TUPELO • At a Wednesday meeting of the city’s police advisory board, Police Chief Bart Aguirre largely avoided questions about the latest lawsuit now filed against the department over allegations of biased promotion practices.

Last week, former police officer Michael Russell, who is white, filed a lawsuit in federal court against the Tupelo Police Department. The suit alleges that Russell’s youth outreach work was stymied as part of a larger effort to prevent the promotion of Tiffany Gilleylen, who is black, to the rank of lieutenant.

Advisory board member Ron Richardson, a retired hospital chaplain, asked the chief to provide some response to what is now the fourth lawsuit alleging discriminatory management and promotion within TPD.

“Is there any comment or anything you can clarify about the discrimination lawsuits?” Richardson said, posing the question with some seeming hesitance. “I just wonder if there is any comment or clarification or whatever that can help us understand this thing a little better.”

Aguirre declined to speak about the specifics of any recent suits brought by former police officers but indicated that he did not view them as cause for any alarm.

“I can’t comment in particular about each of these cases that are pending,” Aguirre said. “We don’t comment on those openly. We’re just like any other business. There are all kinds of businesses in our city that also have lawsuits and discrimination suits filed but the police department just seems to get the most attention.”

TPD has settled two suits brought by Gilleylen, and another related suit brought by Jennifer Baker, a white officer who was fired.

The recently-filed Russell suit remains ongoing, and Mayor Jason Shelton’s administration has declined to comment on the matter.

While not acknowledging any allegations brought by these suits, Aguirre pointed the advisory board to changes to the department’s promotion practices, at least some of which came about in response to Gilleylen’s first suit and were at issue in her second suit.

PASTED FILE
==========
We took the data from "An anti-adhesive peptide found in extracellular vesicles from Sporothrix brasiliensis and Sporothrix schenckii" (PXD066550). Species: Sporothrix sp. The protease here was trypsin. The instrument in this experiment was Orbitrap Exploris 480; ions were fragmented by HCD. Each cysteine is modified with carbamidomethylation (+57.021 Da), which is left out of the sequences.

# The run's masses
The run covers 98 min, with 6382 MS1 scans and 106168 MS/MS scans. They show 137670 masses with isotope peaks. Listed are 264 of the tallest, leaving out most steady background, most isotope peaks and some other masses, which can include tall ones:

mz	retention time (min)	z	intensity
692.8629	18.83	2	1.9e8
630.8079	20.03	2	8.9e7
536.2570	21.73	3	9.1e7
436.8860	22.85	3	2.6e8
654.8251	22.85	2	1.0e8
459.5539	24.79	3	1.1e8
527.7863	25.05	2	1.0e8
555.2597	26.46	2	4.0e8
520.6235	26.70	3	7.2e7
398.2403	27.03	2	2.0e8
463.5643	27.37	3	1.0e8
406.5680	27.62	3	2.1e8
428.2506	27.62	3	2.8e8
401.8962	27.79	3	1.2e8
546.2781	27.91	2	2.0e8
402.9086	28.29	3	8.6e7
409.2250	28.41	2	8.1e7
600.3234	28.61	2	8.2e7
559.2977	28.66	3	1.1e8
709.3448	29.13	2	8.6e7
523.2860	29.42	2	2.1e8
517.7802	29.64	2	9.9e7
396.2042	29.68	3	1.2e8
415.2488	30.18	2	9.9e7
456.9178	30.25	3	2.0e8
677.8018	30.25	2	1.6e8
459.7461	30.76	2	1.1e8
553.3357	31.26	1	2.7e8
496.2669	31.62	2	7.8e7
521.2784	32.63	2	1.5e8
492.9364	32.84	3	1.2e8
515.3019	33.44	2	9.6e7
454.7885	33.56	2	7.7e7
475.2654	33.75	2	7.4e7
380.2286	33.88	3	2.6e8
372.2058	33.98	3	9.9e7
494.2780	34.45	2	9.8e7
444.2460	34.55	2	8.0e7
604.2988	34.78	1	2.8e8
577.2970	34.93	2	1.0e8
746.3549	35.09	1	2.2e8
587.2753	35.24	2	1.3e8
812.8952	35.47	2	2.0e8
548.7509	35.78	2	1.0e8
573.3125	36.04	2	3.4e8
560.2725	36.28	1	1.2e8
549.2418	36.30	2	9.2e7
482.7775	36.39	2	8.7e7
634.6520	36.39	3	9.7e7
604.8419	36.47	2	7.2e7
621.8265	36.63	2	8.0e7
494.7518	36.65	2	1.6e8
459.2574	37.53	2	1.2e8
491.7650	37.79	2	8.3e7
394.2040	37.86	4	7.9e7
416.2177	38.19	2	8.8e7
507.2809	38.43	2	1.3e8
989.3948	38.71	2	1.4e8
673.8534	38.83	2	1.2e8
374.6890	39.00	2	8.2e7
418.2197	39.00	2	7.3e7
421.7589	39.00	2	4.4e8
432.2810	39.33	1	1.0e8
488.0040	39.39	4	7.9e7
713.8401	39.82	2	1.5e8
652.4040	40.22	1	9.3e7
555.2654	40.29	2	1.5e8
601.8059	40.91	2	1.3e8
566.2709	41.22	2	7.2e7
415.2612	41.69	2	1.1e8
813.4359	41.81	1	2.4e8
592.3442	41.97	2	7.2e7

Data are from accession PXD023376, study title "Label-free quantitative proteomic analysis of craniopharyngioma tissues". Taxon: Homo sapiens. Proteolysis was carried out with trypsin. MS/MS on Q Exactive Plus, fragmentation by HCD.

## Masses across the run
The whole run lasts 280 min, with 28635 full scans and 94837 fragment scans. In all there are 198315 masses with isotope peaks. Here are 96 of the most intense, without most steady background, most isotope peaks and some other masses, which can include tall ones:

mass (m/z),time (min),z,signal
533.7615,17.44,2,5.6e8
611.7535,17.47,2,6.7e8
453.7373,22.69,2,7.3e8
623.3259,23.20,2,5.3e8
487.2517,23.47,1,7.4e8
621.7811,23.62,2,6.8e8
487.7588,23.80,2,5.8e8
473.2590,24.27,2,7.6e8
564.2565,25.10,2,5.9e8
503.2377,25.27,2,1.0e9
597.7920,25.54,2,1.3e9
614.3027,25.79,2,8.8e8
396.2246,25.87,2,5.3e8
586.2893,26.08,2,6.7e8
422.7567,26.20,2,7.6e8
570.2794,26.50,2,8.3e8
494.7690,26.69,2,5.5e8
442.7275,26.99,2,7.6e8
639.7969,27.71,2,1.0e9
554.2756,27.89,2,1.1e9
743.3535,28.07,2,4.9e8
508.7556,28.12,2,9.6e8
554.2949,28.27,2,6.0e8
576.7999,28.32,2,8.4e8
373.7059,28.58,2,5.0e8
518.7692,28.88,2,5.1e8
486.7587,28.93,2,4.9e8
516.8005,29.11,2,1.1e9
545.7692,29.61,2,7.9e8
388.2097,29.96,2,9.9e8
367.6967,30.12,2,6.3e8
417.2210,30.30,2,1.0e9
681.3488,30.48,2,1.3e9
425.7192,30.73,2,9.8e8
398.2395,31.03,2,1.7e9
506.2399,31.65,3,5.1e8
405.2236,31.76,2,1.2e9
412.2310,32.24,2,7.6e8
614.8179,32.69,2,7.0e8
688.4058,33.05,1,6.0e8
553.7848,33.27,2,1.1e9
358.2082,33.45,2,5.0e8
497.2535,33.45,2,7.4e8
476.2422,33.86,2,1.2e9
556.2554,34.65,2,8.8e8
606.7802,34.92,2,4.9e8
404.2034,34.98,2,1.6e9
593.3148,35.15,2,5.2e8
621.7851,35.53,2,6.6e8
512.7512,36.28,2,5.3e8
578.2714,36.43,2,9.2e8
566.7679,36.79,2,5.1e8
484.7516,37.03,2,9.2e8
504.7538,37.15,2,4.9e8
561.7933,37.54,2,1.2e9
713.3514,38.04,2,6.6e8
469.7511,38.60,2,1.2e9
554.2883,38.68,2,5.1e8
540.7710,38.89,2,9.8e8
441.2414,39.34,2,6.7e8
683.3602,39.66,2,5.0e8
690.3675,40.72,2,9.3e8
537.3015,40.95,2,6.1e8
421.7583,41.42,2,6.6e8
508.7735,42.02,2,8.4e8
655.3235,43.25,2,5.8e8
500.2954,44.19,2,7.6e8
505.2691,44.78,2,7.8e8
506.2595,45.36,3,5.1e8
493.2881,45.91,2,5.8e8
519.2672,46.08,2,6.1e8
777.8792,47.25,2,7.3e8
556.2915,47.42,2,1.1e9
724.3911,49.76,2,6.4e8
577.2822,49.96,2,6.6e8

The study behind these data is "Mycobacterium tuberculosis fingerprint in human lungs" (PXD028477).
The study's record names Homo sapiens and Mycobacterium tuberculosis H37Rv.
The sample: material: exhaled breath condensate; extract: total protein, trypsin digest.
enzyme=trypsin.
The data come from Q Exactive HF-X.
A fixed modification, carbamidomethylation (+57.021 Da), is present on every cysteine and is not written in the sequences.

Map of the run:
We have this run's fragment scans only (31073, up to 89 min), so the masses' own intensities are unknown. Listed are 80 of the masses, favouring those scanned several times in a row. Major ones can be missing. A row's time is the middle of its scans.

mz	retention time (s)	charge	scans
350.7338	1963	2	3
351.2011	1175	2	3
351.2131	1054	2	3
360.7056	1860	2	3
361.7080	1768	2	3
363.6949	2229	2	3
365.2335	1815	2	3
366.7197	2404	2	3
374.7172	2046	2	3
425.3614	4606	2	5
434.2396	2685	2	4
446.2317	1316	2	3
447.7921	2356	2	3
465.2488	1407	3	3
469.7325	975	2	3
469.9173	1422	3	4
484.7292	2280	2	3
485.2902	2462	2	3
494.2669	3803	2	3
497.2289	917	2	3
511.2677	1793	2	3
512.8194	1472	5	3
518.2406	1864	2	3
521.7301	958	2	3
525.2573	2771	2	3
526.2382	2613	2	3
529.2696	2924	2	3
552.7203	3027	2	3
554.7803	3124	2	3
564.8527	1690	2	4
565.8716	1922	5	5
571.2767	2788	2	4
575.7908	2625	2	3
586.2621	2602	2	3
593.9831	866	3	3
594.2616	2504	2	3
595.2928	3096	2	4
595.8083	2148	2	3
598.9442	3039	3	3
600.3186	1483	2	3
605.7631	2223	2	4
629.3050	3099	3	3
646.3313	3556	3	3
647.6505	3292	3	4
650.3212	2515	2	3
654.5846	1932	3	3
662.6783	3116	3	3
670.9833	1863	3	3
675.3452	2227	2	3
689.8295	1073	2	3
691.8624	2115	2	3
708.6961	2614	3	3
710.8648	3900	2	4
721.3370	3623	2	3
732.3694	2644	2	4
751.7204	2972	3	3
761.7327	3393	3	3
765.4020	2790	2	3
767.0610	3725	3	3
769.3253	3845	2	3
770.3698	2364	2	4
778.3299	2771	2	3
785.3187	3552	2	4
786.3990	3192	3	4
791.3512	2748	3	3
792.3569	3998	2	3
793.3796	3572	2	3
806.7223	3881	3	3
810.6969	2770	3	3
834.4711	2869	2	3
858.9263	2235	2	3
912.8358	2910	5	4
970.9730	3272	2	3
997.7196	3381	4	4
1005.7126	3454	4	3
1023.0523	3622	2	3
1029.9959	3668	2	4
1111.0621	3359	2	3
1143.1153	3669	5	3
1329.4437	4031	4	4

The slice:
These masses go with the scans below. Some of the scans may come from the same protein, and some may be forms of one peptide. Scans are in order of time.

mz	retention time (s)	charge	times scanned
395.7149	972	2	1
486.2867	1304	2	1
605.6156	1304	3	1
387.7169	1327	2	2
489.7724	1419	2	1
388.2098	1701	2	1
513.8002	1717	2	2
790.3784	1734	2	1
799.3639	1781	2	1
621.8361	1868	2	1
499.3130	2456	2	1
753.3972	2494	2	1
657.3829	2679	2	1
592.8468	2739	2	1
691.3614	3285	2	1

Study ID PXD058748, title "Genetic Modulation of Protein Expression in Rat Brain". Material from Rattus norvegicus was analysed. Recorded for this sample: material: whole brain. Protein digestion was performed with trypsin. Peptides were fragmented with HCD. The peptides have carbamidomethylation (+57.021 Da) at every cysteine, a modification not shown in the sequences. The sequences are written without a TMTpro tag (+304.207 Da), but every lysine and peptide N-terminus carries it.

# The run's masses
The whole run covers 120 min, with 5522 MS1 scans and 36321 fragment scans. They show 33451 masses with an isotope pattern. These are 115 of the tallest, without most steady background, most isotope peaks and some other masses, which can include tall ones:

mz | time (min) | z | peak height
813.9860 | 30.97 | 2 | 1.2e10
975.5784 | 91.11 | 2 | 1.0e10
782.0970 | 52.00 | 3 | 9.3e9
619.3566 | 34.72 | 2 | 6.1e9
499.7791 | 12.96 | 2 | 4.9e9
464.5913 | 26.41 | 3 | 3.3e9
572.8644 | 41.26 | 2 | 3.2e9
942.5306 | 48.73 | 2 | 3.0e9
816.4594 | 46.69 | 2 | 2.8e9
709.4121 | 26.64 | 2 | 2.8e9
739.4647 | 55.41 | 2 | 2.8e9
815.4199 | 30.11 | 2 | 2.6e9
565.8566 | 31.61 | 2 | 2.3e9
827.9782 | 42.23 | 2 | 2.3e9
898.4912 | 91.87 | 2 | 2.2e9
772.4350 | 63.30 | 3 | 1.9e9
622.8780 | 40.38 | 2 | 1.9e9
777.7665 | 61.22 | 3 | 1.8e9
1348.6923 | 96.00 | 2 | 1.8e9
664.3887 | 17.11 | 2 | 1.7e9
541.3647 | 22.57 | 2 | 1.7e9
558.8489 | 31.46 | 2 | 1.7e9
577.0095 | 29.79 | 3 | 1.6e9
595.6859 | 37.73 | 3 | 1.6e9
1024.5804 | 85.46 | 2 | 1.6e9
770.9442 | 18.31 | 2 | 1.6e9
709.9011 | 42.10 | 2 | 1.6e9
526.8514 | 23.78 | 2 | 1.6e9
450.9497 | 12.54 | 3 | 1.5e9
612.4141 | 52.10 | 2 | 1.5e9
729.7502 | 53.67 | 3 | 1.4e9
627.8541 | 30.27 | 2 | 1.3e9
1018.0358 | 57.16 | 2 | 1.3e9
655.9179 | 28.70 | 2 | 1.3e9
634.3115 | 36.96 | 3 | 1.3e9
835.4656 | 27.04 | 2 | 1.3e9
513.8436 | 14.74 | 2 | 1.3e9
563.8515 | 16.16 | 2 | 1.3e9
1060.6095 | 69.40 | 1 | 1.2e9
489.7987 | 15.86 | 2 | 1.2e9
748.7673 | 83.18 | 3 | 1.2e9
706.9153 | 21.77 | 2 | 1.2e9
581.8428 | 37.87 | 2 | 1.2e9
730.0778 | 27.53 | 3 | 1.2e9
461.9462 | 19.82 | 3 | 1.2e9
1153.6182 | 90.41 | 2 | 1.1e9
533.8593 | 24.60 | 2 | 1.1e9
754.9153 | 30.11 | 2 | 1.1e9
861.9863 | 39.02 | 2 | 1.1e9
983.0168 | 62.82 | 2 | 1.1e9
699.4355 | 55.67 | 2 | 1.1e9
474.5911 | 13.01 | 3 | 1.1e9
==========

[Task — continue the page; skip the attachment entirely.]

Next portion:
He admitted that “there’s still room for improvements” but Aguirre told the advisory board: “We have a lot of good things in place … We see good things coming up in the future of the police department.”

In an interview with the Daily Journal, Richardson expressed frustration at what he sees as the hobbled ineffectiveness of the advisory board.

“Boards can get pretty inquisitive about things, and it doesn’t seem like we can be inquisitive,” Richardson said. “Accountability is the key word for me in this.”

The City Council created the police advisory board in 2017 at Mayor Jason Shelton’s request. The board was created in response to demands that arose during the 2016 protests that followed the shooting death of local man Antwun “Ronnie” Shumpert after an encounter with Tupelo police.

The advisory board • {/strong}composed entirely of community volunteers appointed by the mayor and City Council – fell short of the demands for an oversight board that would investigate claims of police wrongdoing.

However, Richardson expressed dismay that rather than provide even a minimal mechanism for accountability or questioning on behalf of a broader public, the board is often co-opted into acting on behalf of the police department’s reputation.

Richardson expressed concerns that the advisory board “can come across as if it’s our role to protect [police] from any kind of criticism.”

That, however, is not how Richardson sees the mission of the board.

“We are representing a community that wants the police department to be accountable,” Richardson said.

The bulk of the advisory board’s monthly meetings are typically taken by Chief Bart Aguirre delivering a monthly report of enforcement statistics and by members detailing any community events or meetings they have attended.

“I don’t want to just sit here and listen to him give all these numbers,” Richardson said. “I get discouraged about who we are and what we’re doing.”


Twitter: @CalebBedillion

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